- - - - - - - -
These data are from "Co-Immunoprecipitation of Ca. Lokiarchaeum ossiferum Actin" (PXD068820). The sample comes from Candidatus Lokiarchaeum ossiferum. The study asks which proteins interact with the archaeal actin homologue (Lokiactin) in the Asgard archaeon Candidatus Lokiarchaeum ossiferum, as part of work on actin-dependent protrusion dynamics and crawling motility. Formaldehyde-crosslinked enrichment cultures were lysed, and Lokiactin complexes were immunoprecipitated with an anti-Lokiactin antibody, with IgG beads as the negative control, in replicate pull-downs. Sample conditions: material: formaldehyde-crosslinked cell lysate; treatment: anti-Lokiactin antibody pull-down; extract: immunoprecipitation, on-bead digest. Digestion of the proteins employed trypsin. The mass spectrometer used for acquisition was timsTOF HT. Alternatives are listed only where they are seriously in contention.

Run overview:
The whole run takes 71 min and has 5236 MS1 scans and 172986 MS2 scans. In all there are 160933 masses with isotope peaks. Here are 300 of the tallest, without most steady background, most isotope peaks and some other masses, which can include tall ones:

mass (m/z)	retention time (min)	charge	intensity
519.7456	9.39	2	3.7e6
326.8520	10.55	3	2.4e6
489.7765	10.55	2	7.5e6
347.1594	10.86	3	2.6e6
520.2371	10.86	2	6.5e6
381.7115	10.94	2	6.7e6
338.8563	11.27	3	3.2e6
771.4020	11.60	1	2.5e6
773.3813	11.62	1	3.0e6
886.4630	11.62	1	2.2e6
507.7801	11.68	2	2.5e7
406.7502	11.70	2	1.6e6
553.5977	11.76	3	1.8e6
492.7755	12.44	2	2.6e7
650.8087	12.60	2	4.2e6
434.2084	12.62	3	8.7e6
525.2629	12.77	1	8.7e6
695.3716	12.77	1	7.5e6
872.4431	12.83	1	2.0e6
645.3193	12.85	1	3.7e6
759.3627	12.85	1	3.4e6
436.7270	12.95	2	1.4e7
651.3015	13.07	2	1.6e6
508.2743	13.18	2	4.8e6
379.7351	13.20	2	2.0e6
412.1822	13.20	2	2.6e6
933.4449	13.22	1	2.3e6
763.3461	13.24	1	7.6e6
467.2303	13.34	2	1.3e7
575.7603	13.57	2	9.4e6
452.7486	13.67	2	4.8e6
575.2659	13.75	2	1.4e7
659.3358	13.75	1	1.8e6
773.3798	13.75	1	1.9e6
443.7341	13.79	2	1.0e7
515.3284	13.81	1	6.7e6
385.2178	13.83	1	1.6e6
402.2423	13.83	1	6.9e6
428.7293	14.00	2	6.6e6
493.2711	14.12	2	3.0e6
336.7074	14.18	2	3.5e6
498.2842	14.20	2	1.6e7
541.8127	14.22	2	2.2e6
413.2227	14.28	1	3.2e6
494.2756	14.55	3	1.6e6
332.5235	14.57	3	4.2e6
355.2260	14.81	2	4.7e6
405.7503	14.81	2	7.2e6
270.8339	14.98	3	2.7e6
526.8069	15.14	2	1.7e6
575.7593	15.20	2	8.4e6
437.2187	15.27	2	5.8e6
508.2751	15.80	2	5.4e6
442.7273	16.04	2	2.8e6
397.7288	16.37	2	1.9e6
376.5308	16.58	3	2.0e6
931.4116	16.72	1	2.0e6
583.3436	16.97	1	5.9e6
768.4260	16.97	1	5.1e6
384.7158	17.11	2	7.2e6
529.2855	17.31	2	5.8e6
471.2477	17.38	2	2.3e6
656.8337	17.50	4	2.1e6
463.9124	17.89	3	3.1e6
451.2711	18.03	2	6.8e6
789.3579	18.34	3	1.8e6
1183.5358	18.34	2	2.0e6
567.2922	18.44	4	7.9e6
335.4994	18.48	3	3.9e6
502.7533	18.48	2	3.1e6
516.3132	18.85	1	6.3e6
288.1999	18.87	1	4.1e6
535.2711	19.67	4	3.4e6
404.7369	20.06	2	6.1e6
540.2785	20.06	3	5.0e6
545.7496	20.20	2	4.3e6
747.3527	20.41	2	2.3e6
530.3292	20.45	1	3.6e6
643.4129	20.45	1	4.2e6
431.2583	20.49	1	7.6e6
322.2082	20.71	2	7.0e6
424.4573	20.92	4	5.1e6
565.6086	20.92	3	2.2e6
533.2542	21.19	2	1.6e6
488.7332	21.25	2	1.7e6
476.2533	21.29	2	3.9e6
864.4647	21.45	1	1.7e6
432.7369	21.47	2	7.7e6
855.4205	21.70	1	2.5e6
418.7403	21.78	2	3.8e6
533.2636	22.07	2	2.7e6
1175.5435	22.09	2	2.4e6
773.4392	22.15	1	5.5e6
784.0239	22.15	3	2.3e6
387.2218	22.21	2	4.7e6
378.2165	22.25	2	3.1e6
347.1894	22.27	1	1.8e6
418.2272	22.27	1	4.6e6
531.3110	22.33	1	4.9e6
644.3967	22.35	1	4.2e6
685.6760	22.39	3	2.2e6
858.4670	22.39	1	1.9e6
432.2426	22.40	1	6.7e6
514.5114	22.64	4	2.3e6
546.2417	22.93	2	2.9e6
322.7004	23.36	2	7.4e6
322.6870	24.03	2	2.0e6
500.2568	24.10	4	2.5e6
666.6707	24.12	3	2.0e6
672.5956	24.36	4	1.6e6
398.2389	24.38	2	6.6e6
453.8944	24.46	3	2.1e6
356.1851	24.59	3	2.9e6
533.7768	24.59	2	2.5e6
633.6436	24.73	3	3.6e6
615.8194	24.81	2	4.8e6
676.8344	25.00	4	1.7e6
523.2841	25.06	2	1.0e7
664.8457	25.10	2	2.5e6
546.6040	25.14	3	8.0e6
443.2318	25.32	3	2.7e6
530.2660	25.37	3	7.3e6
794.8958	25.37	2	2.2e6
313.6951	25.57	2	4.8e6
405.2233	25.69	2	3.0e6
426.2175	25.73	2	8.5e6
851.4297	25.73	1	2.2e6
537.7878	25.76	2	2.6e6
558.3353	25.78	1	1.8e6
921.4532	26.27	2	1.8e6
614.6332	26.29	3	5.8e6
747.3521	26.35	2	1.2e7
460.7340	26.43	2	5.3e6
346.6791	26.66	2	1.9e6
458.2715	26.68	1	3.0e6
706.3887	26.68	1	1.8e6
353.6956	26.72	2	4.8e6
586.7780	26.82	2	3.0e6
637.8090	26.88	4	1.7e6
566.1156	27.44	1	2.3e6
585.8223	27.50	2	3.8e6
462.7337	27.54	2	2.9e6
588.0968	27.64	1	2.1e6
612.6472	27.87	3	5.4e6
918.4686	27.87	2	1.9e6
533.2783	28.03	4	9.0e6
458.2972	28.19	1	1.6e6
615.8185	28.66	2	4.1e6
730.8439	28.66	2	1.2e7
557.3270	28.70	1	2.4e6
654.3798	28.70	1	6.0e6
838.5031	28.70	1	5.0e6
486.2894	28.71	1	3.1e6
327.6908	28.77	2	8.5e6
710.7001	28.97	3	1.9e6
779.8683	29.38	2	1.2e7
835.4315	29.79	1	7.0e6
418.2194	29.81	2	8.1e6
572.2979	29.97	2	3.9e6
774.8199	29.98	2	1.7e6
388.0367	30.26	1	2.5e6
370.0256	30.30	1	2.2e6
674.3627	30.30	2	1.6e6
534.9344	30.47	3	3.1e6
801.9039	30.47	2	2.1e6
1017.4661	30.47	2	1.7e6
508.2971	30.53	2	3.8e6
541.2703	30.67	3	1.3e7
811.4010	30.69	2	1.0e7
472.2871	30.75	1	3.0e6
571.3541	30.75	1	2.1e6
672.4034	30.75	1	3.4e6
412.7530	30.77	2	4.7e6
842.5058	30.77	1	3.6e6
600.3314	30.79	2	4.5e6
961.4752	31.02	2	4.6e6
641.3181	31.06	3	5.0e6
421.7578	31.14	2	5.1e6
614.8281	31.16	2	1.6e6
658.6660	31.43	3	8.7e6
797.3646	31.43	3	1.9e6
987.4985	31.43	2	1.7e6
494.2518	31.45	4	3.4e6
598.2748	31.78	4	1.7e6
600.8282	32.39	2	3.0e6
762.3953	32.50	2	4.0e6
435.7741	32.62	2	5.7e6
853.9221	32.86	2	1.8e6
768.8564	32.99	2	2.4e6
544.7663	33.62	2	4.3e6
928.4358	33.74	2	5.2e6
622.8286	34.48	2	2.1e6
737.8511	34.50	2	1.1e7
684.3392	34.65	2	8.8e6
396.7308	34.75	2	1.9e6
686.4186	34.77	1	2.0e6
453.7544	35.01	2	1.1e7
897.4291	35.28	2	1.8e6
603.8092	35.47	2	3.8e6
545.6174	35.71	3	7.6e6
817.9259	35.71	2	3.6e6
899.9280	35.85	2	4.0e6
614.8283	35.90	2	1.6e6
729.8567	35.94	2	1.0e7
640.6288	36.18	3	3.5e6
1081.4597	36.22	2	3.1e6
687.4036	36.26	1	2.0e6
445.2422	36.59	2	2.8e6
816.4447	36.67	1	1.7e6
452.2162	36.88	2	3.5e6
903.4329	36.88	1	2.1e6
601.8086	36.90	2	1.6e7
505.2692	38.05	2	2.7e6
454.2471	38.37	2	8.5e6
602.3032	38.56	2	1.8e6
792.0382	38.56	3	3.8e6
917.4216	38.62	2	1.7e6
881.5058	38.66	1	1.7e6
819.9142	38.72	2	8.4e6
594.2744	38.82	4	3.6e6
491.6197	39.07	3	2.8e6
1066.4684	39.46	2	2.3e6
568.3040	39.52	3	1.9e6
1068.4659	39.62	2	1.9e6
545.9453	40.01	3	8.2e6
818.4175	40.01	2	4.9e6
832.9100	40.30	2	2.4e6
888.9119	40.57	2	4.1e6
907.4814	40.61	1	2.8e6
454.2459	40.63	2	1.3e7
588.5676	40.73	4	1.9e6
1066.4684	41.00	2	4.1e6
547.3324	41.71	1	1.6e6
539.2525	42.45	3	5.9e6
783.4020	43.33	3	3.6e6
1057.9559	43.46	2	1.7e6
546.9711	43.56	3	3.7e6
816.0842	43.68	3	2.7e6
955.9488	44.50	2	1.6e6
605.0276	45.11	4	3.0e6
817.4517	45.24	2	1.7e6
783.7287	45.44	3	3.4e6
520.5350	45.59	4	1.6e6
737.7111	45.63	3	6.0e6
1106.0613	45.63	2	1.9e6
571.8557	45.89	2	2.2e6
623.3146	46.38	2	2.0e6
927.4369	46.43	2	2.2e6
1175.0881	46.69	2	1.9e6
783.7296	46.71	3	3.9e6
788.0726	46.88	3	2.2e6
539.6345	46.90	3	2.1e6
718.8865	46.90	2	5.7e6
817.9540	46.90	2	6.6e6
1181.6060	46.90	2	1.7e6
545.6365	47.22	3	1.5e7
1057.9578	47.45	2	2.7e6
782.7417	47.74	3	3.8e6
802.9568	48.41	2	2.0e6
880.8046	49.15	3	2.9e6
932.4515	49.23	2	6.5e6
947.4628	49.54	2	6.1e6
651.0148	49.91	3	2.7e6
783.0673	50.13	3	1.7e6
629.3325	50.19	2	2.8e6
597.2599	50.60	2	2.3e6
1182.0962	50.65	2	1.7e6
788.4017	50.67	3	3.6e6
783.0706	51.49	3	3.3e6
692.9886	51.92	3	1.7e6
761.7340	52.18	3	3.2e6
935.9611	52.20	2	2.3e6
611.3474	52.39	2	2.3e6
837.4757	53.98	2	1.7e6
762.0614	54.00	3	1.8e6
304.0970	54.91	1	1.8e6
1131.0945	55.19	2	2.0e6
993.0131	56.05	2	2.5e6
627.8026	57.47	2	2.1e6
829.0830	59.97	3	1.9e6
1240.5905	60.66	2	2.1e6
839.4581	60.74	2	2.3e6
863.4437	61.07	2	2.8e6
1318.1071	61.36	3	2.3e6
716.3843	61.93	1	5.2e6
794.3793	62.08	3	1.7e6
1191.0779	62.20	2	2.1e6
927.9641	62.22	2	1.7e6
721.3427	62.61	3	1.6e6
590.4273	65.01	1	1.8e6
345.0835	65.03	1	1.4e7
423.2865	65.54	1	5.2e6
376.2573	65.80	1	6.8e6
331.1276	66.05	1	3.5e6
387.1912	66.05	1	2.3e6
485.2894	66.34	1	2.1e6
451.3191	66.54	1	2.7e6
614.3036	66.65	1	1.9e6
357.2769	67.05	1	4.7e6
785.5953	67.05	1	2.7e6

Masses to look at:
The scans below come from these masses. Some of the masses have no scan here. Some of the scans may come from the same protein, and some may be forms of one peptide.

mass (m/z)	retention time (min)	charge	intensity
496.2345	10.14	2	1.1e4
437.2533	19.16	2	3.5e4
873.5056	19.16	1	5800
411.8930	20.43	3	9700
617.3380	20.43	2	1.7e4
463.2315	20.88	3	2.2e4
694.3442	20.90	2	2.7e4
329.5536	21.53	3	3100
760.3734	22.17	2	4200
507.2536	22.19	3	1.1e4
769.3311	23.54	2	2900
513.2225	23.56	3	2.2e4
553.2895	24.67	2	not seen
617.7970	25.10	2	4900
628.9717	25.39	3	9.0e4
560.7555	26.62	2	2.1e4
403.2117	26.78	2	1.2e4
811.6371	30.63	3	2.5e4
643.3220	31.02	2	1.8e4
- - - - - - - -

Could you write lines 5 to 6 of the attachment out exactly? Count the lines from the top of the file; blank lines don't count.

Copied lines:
519.7456	9.39	2	3.7e6
326.8520	10.55	3	2.4e6